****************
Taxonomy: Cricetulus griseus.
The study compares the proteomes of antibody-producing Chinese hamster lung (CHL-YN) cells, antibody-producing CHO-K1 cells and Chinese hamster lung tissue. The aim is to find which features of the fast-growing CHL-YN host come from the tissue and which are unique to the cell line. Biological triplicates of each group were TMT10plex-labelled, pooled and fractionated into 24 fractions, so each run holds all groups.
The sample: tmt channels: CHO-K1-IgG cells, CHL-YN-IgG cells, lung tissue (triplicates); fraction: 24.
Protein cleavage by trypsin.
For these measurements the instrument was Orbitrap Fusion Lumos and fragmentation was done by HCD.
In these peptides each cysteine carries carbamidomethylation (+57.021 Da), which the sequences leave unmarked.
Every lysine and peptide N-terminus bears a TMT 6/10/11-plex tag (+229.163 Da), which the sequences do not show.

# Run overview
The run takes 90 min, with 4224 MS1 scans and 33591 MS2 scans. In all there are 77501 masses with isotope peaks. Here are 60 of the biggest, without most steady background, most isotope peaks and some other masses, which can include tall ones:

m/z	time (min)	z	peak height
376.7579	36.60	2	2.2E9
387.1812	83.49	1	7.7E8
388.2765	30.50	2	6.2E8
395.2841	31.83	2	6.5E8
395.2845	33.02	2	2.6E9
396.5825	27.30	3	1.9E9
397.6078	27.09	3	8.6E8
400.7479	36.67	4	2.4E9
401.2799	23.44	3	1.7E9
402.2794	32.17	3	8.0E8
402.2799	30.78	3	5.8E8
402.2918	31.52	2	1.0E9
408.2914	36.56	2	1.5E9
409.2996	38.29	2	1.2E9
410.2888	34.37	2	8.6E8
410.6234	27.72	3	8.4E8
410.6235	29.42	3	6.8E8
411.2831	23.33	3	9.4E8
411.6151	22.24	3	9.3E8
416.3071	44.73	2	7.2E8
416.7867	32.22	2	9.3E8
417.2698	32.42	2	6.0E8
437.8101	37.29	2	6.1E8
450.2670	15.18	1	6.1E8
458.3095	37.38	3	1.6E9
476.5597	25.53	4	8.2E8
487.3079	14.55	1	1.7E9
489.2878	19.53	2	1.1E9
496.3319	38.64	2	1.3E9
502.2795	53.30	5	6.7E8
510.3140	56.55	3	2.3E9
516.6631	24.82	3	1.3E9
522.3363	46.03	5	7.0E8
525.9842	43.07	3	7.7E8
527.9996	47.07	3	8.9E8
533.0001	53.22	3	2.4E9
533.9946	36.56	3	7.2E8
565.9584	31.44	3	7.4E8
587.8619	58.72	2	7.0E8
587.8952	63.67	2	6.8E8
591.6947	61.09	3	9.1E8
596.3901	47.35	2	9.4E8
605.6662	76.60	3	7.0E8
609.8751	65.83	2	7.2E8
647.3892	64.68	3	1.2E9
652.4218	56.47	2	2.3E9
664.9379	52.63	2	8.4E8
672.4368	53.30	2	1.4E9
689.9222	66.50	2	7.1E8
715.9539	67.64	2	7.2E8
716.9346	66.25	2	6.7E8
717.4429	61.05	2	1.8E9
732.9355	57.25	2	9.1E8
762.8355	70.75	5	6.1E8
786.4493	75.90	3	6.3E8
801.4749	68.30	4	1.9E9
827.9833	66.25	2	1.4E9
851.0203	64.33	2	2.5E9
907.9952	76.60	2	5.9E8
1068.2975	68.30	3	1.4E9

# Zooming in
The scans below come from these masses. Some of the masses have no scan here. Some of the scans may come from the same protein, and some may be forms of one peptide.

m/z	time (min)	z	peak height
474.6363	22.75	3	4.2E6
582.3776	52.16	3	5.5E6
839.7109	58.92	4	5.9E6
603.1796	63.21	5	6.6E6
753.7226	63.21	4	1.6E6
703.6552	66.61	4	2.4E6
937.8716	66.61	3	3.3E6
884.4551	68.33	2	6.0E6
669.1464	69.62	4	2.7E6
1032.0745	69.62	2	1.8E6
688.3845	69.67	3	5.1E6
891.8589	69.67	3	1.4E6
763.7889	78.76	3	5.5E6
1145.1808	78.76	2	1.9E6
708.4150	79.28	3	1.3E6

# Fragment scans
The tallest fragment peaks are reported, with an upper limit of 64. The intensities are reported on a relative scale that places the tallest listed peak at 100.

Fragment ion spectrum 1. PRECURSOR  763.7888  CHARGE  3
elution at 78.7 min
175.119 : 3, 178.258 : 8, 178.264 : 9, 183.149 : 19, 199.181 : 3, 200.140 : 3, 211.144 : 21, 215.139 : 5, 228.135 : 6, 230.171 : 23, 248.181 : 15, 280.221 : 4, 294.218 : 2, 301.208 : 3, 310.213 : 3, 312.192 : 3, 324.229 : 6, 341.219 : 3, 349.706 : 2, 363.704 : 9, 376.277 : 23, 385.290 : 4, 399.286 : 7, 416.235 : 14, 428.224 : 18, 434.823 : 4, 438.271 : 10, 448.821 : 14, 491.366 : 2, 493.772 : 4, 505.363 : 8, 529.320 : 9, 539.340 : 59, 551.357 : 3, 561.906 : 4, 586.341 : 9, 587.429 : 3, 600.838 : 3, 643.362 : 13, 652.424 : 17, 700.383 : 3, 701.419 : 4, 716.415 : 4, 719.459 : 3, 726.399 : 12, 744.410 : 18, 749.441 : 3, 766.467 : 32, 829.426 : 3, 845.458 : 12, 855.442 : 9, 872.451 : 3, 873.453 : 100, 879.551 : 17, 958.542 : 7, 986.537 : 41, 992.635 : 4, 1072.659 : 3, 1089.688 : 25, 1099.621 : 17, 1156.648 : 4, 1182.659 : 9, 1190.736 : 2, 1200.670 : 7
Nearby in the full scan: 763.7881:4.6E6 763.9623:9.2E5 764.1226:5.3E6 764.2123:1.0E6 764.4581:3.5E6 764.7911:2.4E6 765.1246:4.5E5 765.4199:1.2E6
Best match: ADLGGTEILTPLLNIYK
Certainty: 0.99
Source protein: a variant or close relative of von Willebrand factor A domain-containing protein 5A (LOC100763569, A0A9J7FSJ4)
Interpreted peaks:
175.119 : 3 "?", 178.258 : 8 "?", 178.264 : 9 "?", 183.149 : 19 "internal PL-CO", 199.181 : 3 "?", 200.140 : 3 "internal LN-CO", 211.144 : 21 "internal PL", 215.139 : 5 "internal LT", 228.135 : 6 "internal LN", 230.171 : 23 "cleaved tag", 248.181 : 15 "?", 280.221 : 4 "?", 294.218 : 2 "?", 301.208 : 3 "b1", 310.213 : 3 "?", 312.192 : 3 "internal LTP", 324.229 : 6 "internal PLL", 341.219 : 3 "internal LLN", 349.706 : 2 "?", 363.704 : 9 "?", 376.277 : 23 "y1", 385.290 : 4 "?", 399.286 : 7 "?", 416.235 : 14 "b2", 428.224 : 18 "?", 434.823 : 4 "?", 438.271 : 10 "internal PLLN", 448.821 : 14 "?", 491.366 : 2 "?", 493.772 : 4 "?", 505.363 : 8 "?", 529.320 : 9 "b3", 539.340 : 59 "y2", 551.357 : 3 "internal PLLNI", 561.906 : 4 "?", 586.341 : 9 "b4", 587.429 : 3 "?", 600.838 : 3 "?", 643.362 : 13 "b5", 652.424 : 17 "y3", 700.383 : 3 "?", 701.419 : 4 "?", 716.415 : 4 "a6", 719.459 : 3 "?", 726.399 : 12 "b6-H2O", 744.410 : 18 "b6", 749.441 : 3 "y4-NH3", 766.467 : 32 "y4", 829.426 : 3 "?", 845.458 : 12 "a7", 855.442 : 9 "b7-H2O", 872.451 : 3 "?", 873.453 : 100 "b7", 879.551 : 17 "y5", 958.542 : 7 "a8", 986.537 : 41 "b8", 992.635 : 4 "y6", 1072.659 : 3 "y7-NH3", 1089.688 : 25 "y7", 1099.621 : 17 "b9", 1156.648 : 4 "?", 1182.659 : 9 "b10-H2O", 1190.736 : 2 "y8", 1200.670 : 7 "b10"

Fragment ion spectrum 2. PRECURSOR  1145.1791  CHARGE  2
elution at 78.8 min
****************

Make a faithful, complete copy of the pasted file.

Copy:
Taxonomy: Cricetulus griseus.
The study compares the proteomes of antibody-producing Chinese hamster lung (CHL-YN) cells, antibody-producing CHO-K1 cells and Chinese hamster lung tissue. The aim is to find which features of the fast-growing CHL-YN host come from the tissue and which are unique to the cell line. Biological triplicates of each group were TMT10plex-labelled, pooled and fractionated into 24 fractions, so each run holds all groups.
The sample: tmt channels: CHO-K1-IgG cells, CHL-YN-IgG cells, lung tissue (triplicates); fraction: 24.
Protein cleavage by trypsin.
For these measurements the instrument was Orbitrap Fusion Lumos and fragmentation was done by HCD.
In these peptides each cysteine carries carbamidomethylation (+57.021 Da), which the sequences leave unmarked.
Every lysine and peptide N-terminus bears a TMT 6/10/11-plex tag (+229.163 Da), which the sequences do not show.

# Run overview
The run takes 90 min, with 4224 MS1 scans and 33591 MS2 scans. In all there are 77501 masses with isotope peaks. Here are 60 of the biggest, without most steady background, most isotope peaks and some other masses, which can include tall ones:

m/z	time (min)	z	peak height
376.7579	36.60	2	2.2E9
387.1812	83.49	1	7.7E8
388.2765	30.50	2	6.2E8
395.2841	31.83	2	6.5E8
395.2845	33.02	2	2.6E9
396.5825	27.30	3	1.9E9
397.6078	27.09	3	8.6E8
400.7479	36.67	4	2.4E9
401.2799	23.44	3	1.7E9
402.2794	32.17	3	8.0E8
402.2799	30.78	3	5.8E8
402.2918	31.52	2	1.0E9
408.2914	36.56	2	1.5E9
409.2996	38.29	2	1.2E9
410.2888	34.37	2	8.6E8
410.6234	27.72	3	8.4E8
410.6235	29.42	3	6.8E8
411.2831	23.33	3	9.4E8
411.6151	22.24	3	9.3E8
416.3071	44.73	2	7.2E8
416.7867	32.22	2	9.3E8
417.2698	32.42	2	6.0E8
437.8101	37.29	2	6.1E8
450.2670	15.18	1	6.1E8
458.3095	37.38	3	1.6E9
476.5597	25.53	4	8.2E8
487.3079	14.55	1	1.7E9
489.2878	19.53	2	1.1E9
496.3319	38.64	2	1.3E9
502.2795	53.30	5	6.7E8
510.3140	56.55	3	2.3E9
516.6631	24.82	3	1.3E9
522.3363	46.03	5	7.0E8
525.9842	43.07	3	7.7E8
527.9996	47.07	3	8.9E8
533.0001	53.22	3	2.4E9
533.9946	36.56	3	7.2E8
565.9584	31.44	3	7.4E8
587.8619	58.72	2	7.0E8
587.8952	63.67	2	6.8E8
591.6947	61.09	3	9.1E8
596.3901	47.35	2	9.4E8
605.6662	76.60	3	7.0E8
609.8751	65.83	2	7.2E8
647.3892	64.68	3	1.2E9
652.4218	56.47	2	2.3E9
664.9379	52.63	2	8.4E8
672.4368	53.30	2	1.4E9
689.9222	66.50	2	7.1E8
715.9539	67.64	2	7.2E8
716.9346	66.25	2	6.7E8
717.4429	61.05	2	1.8E9
732.9355	57.25	2	9.1E8
762.8355	70.75	5	6.1E8
786.4493	75.90	3	6.3E8
801.4749	68.30	4	1.9E9
827.9833	66.25	2	1.4E9
851.0203	64.33	2	2.5E9
907.9952	76.60	2	5.9E8
1068.2975	68.30	3	1.4E9

# Zooming in
The scans below come from these masses. Some of the masses have no scan here. Some of the scans may come from the same protein, and some may be forms of one peptide.

m/z	time (min)	z	peak height
474.6363	22.75	3	4.2E6
582.3776	52.16	3	5.5E6
839.7109	58.92	4	5.9E6
603.1796	63.21	5	6.6E6
753.7226	63.21	4	1.6E6
703.6552	66.61	4	2.4E6
937.8716	66.61	3	3.3E6
884.4551	68.33	2	6.0E6
669.1464	69.62	4	2.7E6
1032.0745	69.62	2	1.8E6
688.3845	69.67	3	5.1E6
891.8589	69.67	3	1.4E6
763.7889	78.76	3	5.5E6
1145.1808	78.76	2	1.9E6
708.4150	79.28	3	1.3E6

# Fragment scans
The tallest fragment peaks are reported, with an upper limit of 64. The intensities are reported on a relative scale that places the tallest listed peak at 100.

Fragment ion spectrum 1. PRECURSOR  763.7888  CHARGE  3
elution at 78.7 min
175.119 : 3, 178.258 : 8, 178.264 : 9, 183.149 : 19, 199.181 : 3, 200.140 : 3, 211.144 : 21, 215.139 : 5, 228.135 : 6, 230.171 : 23, 248.181 : 15, 280.221 : 4, 294.218 : 2, 301.208 : 3, 310.213 : 3, 312.192 : 3, 324.229 : 6, 341.219 : 3, 349.706 : 2, 363.704 : 9, 376.277 : 23, 385.290 : 4, 399.286 : 7, 416.235 : 14, 428.224 : 18, 434.823 : 4, 438.271 : 10, 448.821 : 14, 491.366 : 2, 493.772 : 4, 505.363 : 8, 529.320 : 9, 539.340 : 59, 551.357 : 3, 561.906 : 4, 586.341 : 9, 587.429 : 3, 600.838 : 3, 643.362 : 13, 652.424 : 17, 700.383 : 3, 701.419 : 4, 716.415 : 4, 719.459 : 3, 726.399 : 12, 744.410 : 18, 749.441 : 3, 766.467 : 32, 829.426 : 3, 845.458 : 12, 855.442 : 9, 872.451 : 3, 873.453 : 100, 879.551 : 17, 958.542 : 7, 986.537 : 41, 992.635 : 4, 1072.659 : 3, 1089.688 : 25, 1099.621 : 17, 1156.648 : 4, 1182.659 : 9, 1190.736 : 2, 1200.670 : 7
Nearby in the full scan: 763.7881:4.6E6 763.9623:9.2E5 764.1226:5.3E6 764.2123:1.0E6 764.4581:3.5E6 764.7911:2.4E6 765.1246:4.5E5 765.4199:1.2E6
Best match: ADLGGTEILTPLLNIYK
Certainty: 0.99
Source protein: a variant or close relative of von Willebrand factor A domain-containing protein 5A (LOC100763569, A0A9J7FSJ4)
Interpreted peaks:
175.119 : 3 "?", 178.258 : 8 "?", 178.264 : 9 "?", 183.149 : 19 "internal PL-CO", 199.181 : 3 "?", 200.140 : 3 "internal LN-CO", 211.144 : 21 "internal PL", 215.139 : 5 "internal LT", 228.135 : 6 "internal LN", 230.171 : 23 "cleaved tag", 248.181 : 15 "?", 280.221 : 4 "?", 294.218 : 2 "?", 301.208 : 3 "b1", 310.213 : 3 "?", 312.192 : 3 "internal LTP", 324.229 : 6 "internal PLL", 341.219 : 3 "internal LLN", 349.706 : 2 "?", 363.704 : 9 "?", 376.277 : 23 "y1", 385.290 : 4 "?", 399.286 : 7 "?", 416.235 : 14 "b2", 428.224 : 18 "?", 434.823 : 4 "?", 438.271 : 10 "internal PLLN", 448.821 : 14 "?", 491.366 : 2 "?", 493.772 : 4 "?", 505.363 : 8 "?", 529.320 : 9 "b3", 539.340 : 59 "y2", 551.357 : 3 "internal PLLNI", 561.906 : 4 "?", 586.341 : 9 "b4", 587.429 : 3 "?", 600.838 : 3 "?", 643.362 : 13 "b5", 652.424 : 17 "y3", 700.383 : 3 "?", 701.419 : 4 "?", 716.415 : 4 "a6", 719.459 : 3 "?", 726.399 : 12 "b6-H2O", 744.410 : 18 "b6", 749.441 : 3 "y4-NH3", 766.467 : 32 "y4", 829.426 : 3 "?", 845.458 : 12 "a7", 855.442 : 9 "b7-H2O", 872.451 : 3 "?", 873.453 : 100 "b7", 879.551 : 17 "y5", 958.542 : 7 "a8", 986.537 : 41 "b8", 992.635 : 4 "y6", 1072.659 : 3 "y7-NH3", 1089.688 : 25 "y7", 1099.621 : 17 "b9", 1156.648 : 4 "?", 1182.659 : 9 "b10-H2O", 1190.736 : 2 "y8", 1200.670 : 7 "b10"

Fragment ion spectrum 2. PRECURSOR  1145.1791  CHARGE  2
elution at 78.8 min